Before we elaborate on our challenge any further, we must point out that even from the simplest read of the Chumash, the narrative is not clear as the verses in Bereishis are laden with ambiguity and packed with secrets so indecipherable to the common mind, many commentators, such as Ramban, urge us not to meditate on them.4 That means that as we look at the Torah and especially the passages devoted to Creation, we have to do so with the humble understanding of our limited intellectual and spiritual scope.

Having said that, the Torah was presented to us and even Creation was described in some form of narrative suggesting that there is something for us to learn from it, albeit superficially. With that, let’s proceed.


“Let There Be Light!”

We argued that from simplest reading of the “narrative” of Bereishis, darkness existed without a formal creation, as though it had been there all along. And from the looks of this same narrative, it would seem that the featured creation of Day One was that of “Light.” Indeed, we’re all familiar with the famous utterance, “Yehi Or”-“Let there be light.5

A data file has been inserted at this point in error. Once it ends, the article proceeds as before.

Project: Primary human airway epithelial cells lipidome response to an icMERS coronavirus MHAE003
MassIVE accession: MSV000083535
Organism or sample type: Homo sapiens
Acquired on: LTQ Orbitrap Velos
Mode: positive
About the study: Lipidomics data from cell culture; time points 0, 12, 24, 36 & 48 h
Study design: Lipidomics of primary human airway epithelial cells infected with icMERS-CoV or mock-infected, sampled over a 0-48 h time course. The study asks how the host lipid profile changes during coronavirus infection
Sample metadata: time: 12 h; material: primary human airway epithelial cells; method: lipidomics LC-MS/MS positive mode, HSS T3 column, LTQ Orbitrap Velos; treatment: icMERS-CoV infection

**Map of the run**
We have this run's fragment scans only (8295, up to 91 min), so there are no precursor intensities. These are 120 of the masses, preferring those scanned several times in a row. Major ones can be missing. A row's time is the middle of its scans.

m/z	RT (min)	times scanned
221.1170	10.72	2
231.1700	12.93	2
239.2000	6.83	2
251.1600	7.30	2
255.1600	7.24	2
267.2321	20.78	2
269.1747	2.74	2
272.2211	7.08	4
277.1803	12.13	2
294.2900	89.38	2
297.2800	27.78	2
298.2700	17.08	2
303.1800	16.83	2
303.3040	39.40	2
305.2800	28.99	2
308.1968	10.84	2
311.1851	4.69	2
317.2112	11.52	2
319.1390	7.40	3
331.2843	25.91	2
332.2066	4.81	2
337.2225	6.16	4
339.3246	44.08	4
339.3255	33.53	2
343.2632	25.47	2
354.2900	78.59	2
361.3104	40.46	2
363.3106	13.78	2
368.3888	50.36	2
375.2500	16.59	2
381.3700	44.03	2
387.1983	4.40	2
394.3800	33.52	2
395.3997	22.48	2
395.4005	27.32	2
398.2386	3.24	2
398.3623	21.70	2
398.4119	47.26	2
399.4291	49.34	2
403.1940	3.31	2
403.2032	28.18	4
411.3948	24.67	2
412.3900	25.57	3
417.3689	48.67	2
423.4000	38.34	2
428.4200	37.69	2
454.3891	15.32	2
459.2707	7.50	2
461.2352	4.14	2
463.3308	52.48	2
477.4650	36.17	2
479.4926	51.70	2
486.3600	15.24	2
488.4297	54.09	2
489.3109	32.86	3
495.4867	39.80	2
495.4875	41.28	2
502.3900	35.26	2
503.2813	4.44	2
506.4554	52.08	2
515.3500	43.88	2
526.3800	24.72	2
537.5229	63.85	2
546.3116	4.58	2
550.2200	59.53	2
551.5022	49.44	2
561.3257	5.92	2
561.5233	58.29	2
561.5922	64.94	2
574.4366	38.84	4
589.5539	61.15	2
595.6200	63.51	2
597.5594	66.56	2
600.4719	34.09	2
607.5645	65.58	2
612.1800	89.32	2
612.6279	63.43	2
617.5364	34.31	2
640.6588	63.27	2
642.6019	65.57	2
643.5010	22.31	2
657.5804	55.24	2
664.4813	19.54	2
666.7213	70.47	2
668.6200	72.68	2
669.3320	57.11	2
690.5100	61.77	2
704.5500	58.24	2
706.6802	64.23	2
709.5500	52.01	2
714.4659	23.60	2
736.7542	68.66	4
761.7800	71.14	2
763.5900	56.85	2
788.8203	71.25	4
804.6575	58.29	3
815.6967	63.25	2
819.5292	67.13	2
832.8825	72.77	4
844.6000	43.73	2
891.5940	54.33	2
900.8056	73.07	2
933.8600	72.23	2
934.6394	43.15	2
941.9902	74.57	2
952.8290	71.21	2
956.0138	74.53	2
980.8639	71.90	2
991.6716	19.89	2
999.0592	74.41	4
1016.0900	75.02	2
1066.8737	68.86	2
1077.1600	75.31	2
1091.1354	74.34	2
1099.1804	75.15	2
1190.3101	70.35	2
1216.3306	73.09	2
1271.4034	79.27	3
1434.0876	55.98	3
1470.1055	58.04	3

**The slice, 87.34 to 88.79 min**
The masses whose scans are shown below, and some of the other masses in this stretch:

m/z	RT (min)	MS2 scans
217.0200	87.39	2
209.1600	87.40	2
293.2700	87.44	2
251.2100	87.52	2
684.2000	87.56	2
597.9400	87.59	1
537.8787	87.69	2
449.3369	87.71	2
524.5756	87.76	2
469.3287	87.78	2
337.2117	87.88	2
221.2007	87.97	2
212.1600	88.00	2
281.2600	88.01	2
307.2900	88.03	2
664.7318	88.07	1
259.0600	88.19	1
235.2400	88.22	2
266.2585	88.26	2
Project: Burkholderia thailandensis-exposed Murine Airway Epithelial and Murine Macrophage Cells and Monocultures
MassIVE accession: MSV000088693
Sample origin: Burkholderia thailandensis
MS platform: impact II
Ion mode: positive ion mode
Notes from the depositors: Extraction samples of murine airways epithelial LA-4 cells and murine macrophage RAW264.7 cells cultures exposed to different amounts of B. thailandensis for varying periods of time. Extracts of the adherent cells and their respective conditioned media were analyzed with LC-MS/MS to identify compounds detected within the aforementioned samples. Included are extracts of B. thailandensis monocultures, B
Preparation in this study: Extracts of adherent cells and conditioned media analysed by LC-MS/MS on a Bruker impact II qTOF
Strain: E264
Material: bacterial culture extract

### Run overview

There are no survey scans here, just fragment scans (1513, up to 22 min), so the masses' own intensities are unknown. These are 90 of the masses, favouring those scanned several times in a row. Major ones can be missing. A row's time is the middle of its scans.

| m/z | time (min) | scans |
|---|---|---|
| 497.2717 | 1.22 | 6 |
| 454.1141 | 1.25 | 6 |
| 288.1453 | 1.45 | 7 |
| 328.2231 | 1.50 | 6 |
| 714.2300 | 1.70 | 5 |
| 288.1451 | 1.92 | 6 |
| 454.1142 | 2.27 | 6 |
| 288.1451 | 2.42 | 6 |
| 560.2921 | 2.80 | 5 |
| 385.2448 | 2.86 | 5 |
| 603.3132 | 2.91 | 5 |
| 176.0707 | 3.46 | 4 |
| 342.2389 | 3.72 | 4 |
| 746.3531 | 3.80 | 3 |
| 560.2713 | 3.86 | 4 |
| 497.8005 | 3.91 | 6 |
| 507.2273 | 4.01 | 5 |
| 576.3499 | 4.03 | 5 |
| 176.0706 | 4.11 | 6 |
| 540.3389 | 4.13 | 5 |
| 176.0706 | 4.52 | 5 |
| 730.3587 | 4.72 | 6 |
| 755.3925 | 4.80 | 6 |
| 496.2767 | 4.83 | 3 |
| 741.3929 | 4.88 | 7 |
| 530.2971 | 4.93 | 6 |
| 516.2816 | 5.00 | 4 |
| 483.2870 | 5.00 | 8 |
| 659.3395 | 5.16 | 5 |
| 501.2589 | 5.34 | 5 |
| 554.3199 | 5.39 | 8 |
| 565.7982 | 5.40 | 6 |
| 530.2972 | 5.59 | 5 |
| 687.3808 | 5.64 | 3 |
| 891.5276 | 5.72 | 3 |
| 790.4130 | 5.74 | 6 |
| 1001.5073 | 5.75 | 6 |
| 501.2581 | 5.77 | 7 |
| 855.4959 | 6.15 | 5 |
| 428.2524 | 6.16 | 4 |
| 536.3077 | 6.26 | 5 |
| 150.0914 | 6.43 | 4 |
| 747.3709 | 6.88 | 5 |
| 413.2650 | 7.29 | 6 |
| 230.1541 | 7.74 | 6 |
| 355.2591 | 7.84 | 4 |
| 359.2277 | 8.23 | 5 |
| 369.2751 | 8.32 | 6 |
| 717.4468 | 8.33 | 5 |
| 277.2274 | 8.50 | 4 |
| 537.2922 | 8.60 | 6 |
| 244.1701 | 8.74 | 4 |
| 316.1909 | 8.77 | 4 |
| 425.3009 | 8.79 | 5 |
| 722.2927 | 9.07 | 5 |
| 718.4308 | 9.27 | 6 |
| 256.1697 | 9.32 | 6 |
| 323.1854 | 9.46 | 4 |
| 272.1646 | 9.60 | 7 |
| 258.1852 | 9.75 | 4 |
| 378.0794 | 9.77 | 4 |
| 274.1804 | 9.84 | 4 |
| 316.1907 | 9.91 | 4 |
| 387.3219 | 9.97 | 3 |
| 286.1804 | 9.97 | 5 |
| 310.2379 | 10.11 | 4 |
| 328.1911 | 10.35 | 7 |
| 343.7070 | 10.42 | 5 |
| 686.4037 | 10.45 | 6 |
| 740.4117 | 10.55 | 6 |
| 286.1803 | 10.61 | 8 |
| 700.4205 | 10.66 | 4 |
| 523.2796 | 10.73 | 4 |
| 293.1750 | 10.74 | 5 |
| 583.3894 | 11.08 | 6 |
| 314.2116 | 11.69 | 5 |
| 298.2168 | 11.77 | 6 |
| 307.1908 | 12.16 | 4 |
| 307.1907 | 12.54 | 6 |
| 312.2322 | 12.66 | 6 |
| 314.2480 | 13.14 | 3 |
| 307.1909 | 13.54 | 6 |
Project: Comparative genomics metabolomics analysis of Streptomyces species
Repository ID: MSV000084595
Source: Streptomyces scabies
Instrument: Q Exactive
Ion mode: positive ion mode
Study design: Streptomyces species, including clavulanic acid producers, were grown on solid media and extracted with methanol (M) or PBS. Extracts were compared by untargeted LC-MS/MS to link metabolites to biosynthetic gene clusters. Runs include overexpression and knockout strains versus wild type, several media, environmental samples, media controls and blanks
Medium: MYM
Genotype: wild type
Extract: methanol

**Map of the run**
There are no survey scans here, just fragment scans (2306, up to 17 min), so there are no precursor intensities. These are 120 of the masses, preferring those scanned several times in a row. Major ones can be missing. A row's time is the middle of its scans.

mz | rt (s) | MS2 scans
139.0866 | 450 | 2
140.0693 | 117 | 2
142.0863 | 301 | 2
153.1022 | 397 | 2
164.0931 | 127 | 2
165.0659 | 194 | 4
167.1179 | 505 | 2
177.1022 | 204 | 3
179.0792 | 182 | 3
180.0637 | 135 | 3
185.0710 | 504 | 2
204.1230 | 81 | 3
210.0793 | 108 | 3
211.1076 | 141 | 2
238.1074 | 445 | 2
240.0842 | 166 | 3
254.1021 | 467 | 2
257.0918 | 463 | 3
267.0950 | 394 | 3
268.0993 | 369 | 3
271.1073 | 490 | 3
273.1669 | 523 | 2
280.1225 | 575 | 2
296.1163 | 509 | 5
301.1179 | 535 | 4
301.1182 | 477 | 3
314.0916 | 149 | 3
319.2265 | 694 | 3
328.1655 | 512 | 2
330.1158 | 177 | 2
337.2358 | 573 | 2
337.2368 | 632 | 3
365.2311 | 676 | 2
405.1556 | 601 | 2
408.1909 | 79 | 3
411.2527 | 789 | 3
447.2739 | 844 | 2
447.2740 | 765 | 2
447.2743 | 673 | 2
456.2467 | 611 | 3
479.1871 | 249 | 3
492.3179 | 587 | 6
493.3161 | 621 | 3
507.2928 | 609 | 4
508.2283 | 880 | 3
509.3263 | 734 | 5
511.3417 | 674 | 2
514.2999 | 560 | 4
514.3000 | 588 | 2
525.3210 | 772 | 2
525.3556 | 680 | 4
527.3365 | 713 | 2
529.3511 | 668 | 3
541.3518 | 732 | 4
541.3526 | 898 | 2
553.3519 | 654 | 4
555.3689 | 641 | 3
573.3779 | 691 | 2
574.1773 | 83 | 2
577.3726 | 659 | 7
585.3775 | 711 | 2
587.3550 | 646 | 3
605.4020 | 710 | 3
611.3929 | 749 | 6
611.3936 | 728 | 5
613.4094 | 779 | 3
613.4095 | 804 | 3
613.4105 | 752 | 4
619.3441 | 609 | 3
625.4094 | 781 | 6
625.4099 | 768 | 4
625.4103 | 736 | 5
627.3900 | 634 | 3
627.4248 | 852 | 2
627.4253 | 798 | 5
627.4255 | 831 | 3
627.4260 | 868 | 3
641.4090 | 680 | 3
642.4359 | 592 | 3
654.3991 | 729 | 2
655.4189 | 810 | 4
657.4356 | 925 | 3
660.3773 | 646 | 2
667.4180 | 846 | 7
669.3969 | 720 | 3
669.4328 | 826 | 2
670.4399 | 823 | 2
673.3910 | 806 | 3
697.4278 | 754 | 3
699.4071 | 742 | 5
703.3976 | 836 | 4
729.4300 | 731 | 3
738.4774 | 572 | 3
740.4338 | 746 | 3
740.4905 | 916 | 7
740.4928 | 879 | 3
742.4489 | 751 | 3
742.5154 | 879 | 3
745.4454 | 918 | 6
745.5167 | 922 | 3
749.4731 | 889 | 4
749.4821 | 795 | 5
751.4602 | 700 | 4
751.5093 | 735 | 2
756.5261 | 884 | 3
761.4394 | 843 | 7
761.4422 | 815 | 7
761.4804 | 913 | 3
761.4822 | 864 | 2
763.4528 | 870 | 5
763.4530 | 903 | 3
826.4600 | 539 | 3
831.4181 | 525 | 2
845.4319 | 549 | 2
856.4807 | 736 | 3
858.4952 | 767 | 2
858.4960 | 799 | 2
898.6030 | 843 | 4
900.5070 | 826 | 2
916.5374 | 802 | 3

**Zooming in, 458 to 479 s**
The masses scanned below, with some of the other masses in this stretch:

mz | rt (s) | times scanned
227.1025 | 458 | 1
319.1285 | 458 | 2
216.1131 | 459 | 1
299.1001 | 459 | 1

Thus, if Choshech, or darkness, is just the fancy name the Torah had used to describe the reality of “no light,” that would make sense. It is not even theologically challenging to suggest that darkness always existed, because the lack of light would logically have been there so long as there was no light. Darkness is not a description of what is there, but of what is not.

But again, the Navi and Chazal seem to be telling us otherwise, that in fact, darkness is a force and substance in its own right which was created on Day One. And if the tradition is correct, that darkness too was created on Day One, the question is why the Pesukim which describe Creation itself do not seem to reflect that. Why, for example, did the Creation narrative not feature a parallel statement, “Let there be darkness”?

If light and darkness were two of their own separate creations, why does the Torah not elaborate on the creation of darkness? Why does the Torah’s depiction focus solely on that of light?


Light vs. Darkness in Bereishis

Even if Chazal didn’t indicate it themselves, we would have to admit that the “Light” and “Darkness” of Creation could not refer to light and darkness as we know them today. The luminaries were not placed into the universe until Day Four, and as such these concepts “Or” and “Choshech” necessarily have deeper implications than mere light and darkness.

In that light (no pun intended), Chazal teach us that the Light of Bereishis is actually some form of goodness that needed to be stored away for the righteous.6